Consulting Lines: “I’d be a bad consultant if I didn’t put that in writing.”

I have to deliver a lot of bad news. It’s pretty much my full time job. Nobody calls us when things are going well. (Well, they tweet us, because that’s free.)

Sometimes, that bad news is very dangerous – especially for the company as a whole, or its customers.

In today’s consulting line, I’m working with a group of developers on a performance issue. We’re using sp_BlitzCache™ to check out the top resource-intensive queries on their system, and figuring out how to make them go faster.

The Conversation

Me: “It looks like this query returns the customer’s email address, password, birth date, and address.”

Larry: “Yeah, it’s the profile page. We show them their account.”

Me: “So this is stored in the database, and it’s not encrypted.”

Larry: “Yeah.”

Me: “And we’re on the development server that everybody in the company has access to, right?”

Larry: “Everybody.”

Me: “Okay, let’s stop for a second. I have to cover my own butt. Gimme a few minutes to document this, and I’ll include it as part of your written findings. I know you didn’t call me in for a security review, but I’d be a bad consultant if I didn’t put that in writing.”

"What do you mean the whole world knows that my password is p0ll0?"
“What do you mean the whole world knows that my password is p0ll0?”

What That Line Does

Putting a big security risk in writing is a career-limiting move.

This line helps you defuse that bomb.

Nobody wants to have something like this in writing – especially a written document that gets forwarded up the management chain. They’re going to want you to stop writing and just ignore it, but this line establishes that it’s not really your call to make. Nobody wants to be bad at their job – but ignoring huge, dangerous risks would make you bad at your job.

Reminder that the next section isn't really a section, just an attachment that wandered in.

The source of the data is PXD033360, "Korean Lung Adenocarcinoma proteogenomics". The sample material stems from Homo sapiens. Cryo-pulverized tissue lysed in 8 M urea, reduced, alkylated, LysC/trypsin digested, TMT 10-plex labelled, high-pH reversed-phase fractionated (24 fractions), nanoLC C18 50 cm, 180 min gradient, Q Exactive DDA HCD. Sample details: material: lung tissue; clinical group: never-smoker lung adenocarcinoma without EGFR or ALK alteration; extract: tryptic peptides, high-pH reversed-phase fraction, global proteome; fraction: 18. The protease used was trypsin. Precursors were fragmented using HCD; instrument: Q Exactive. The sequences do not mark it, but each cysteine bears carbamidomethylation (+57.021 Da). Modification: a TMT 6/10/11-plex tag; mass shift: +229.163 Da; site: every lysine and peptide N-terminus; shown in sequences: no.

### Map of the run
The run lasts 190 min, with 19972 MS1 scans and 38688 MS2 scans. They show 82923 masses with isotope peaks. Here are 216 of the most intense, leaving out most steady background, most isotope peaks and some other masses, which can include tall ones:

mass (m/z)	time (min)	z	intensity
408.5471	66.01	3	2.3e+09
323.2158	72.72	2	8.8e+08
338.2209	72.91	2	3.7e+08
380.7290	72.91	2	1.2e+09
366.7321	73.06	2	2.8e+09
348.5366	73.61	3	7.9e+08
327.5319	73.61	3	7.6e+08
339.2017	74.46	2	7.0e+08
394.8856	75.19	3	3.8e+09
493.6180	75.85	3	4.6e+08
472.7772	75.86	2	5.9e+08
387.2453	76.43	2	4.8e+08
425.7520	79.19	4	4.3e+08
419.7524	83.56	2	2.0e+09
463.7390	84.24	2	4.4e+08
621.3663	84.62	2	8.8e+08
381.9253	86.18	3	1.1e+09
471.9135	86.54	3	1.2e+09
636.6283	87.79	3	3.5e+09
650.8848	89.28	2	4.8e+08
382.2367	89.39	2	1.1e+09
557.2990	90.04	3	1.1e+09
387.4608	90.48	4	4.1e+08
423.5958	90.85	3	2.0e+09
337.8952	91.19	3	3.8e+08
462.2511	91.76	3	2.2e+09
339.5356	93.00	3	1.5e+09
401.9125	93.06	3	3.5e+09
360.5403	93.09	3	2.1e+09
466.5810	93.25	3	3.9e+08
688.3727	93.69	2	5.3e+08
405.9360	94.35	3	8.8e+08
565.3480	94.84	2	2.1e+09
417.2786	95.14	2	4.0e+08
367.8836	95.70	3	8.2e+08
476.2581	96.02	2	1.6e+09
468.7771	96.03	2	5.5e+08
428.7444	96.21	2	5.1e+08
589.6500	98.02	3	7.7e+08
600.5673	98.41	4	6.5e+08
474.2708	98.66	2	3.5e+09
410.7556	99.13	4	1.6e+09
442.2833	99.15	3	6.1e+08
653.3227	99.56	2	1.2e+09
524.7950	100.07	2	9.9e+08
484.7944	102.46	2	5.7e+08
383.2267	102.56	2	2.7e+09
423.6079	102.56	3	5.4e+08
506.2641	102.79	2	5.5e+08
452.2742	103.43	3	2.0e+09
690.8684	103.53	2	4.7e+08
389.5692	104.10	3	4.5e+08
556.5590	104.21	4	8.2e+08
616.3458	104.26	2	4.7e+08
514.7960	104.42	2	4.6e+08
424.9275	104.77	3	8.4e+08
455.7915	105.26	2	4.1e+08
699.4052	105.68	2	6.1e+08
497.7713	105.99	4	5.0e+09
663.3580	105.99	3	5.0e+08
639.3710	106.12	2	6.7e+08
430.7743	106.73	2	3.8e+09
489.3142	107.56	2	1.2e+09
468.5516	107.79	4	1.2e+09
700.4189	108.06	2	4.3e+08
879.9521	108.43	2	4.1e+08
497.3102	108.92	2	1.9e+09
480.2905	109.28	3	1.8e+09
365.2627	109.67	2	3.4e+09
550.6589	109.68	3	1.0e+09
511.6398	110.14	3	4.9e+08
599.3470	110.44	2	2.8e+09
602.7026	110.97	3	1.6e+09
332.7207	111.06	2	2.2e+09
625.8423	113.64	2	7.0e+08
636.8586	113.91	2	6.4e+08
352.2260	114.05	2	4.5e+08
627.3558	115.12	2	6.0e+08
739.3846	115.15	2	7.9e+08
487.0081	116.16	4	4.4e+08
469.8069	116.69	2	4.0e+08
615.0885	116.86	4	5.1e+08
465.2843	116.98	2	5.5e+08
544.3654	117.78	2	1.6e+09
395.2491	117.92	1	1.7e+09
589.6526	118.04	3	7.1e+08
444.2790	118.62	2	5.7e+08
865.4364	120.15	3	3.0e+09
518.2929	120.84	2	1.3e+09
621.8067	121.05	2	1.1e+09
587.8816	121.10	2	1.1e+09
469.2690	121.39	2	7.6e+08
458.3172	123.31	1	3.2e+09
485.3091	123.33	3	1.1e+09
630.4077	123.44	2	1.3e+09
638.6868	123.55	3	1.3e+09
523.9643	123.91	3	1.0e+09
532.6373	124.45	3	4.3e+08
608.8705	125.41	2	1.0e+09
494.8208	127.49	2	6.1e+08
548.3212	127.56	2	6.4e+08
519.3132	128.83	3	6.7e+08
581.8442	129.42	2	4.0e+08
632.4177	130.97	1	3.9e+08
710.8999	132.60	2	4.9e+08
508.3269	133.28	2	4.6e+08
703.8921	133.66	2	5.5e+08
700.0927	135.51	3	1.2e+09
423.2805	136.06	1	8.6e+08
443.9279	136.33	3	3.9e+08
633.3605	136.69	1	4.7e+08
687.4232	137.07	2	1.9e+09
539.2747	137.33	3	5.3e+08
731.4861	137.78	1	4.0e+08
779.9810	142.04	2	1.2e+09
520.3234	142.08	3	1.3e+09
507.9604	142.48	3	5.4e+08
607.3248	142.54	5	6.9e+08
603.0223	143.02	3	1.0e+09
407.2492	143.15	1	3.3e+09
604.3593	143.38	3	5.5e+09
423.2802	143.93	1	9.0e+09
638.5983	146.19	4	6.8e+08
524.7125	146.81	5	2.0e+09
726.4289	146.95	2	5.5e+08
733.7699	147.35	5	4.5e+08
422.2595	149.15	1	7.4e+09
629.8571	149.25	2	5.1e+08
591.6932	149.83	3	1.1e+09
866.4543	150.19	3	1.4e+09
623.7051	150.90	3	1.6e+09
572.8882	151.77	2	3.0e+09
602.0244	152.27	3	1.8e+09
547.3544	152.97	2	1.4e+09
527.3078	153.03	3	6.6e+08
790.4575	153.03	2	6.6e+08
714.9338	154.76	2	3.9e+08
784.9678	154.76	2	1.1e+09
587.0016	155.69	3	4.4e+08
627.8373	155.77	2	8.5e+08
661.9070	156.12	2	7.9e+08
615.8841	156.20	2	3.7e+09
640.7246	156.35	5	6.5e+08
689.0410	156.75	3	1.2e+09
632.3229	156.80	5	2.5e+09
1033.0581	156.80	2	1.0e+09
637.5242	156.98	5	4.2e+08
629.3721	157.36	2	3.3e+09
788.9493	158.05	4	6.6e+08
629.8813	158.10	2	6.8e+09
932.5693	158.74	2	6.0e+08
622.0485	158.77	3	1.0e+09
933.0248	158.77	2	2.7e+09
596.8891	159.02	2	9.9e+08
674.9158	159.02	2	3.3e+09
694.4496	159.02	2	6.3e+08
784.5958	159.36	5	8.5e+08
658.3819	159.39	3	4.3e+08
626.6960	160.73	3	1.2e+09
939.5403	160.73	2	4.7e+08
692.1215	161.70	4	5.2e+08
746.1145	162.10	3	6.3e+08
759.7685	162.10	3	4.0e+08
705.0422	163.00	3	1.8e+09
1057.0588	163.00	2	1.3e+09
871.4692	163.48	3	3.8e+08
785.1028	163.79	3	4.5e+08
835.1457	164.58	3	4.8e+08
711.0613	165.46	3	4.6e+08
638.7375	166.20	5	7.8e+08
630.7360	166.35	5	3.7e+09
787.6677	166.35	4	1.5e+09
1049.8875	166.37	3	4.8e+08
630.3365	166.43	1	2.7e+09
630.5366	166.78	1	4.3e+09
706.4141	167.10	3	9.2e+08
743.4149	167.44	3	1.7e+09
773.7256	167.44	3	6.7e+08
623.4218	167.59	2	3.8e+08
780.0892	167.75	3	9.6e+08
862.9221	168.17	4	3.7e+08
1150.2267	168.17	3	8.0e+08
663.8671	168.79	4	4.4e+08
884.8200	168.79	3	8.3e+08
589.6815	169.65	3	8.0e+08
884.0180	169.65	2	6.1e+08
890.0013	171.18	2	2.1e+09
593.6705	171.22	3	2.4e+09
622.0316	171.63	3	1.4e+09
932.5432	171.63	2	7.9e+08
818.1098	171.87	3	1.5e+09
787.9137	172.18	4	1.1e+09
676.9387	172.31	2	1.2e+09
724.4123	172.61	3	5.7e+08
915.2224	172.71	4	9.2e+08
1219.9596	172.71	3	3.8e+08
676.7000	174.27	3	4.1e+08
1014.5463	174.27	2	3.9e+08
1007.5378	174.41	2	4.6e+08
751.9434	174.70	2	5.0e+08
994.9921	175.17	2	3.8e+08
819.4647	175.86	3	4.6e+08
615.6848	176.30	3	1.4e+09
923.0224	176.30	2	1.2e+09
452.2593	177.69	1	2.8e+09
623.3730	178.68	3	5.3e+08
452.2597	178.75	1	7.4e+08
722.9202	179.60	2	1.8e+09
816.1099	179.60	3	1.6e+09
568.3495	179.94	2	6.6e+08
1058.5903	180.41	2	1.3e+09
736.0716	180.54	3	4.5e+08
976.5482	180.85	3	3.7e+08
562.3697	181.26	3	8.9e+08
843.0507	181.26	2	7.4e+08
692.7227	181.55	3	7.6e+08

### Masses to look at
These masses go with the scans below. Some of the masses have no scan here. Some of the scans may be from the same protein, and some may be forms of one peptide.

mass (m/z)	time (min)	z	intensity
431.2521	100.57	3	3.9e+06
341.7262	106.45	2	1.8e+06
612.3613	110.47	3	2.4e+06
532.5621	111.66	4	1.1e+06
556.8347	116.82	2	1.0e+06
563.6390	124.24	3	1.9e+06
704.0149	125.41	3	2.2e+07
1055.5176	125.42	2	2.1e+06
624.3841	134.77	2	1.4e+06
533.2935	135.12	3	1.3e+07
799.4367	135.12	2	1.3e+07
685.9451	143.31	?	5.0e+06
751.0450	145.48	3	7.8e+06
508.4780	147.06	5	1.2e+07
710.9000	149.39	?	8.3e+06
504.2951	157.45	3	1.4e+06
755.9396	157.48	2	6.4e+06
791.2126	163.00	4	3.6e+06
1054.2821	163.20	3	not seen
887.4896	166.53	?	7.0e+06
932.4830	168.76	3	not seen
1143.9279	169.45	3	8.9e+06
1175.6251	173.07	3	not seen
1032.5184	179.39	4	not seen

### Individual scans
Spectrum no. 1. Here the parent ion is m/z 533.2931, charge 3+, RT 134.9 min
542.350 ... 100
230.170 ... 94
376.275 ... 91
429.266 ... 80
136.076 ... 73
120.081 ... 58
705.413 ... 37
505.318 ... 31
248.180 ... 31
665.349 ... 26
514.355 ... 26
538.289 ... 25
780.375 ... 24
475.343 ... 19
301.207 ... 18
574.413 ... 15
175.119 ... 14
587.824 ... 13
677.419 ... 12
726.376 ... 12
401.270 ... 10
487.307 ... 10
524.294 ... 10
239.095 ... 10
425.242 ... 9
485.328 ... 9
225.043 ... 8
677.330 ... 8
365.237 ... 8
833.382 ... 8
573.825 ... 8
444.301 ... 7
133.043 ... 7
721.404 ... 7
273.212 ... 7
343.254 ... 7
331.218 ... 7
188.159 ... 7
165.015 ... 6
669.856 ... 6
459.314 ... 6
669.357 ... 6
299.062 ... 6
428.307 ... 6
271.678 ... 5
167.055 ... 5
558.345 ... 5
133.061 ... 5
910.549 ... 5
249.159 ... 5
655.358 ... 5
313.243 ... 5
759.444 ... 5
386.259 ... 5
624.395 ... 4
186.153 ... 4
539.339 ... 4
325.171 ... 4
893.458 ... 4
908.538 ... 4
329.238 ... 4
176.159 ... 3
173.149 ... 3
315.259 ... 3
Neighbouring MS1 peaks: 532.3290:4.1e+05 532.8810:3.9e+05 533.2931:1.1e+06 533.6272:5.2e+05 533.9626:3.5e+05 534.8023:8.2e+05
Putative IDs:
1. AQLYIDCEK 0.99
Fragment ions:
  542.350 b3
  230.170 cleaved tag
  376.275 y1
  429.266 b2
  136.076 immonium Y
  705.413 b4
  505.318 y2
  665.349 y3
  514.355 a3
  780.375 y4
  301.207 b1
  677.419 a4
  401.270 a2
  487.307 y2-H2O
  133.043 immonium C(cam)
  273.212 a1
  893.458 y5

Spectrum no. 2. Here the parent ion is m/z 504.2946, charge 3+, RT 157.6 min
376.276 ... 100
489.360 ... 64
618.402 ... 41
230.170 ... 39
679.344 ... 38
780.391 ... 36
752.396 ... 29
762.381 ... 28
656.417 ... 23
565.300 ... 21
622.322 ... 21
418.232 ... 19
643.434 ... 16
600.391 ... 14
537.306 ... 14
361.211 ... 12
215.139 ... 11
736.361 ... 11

What Happens Next: The Easy Way

Larry: “OK, cool.”

Sometimes the rest of the team isn’t happy about the risk either, and they’re dying to have someone else champion the cause.

And you know what’s funny? The developers and sysadmins are often quietly high-fiving each other while you’re writing it down. But if there’s a manager in the room…

What Happens Next: The Hard Way

Moe the Manager: “Wait, that’s not why we brought you here. Let’s focus on the problem at hand.”

Me: “I totally understand. This will only take a few moments for me to document, and we can work a few extra minutes at the end of the day. I won’t bill you at all for this. I just have to write this down to cover my butt.”

Moe the Manager: “I can’t really have something like this in writing.”

Me: “Believe me, I totally understand why you’d say that. If I was in your shoes, I’d say the exact same thing. But I have to protect myself – say for a second that another Target, Anthem, AshleyMadison, or whatever happens here, and it gets out that I was the database consultant, and that the personally identifiable data was out in the wide open, and I didn’t tell you about the risk.”

Moe the Manager: “We won’t tell anybody.”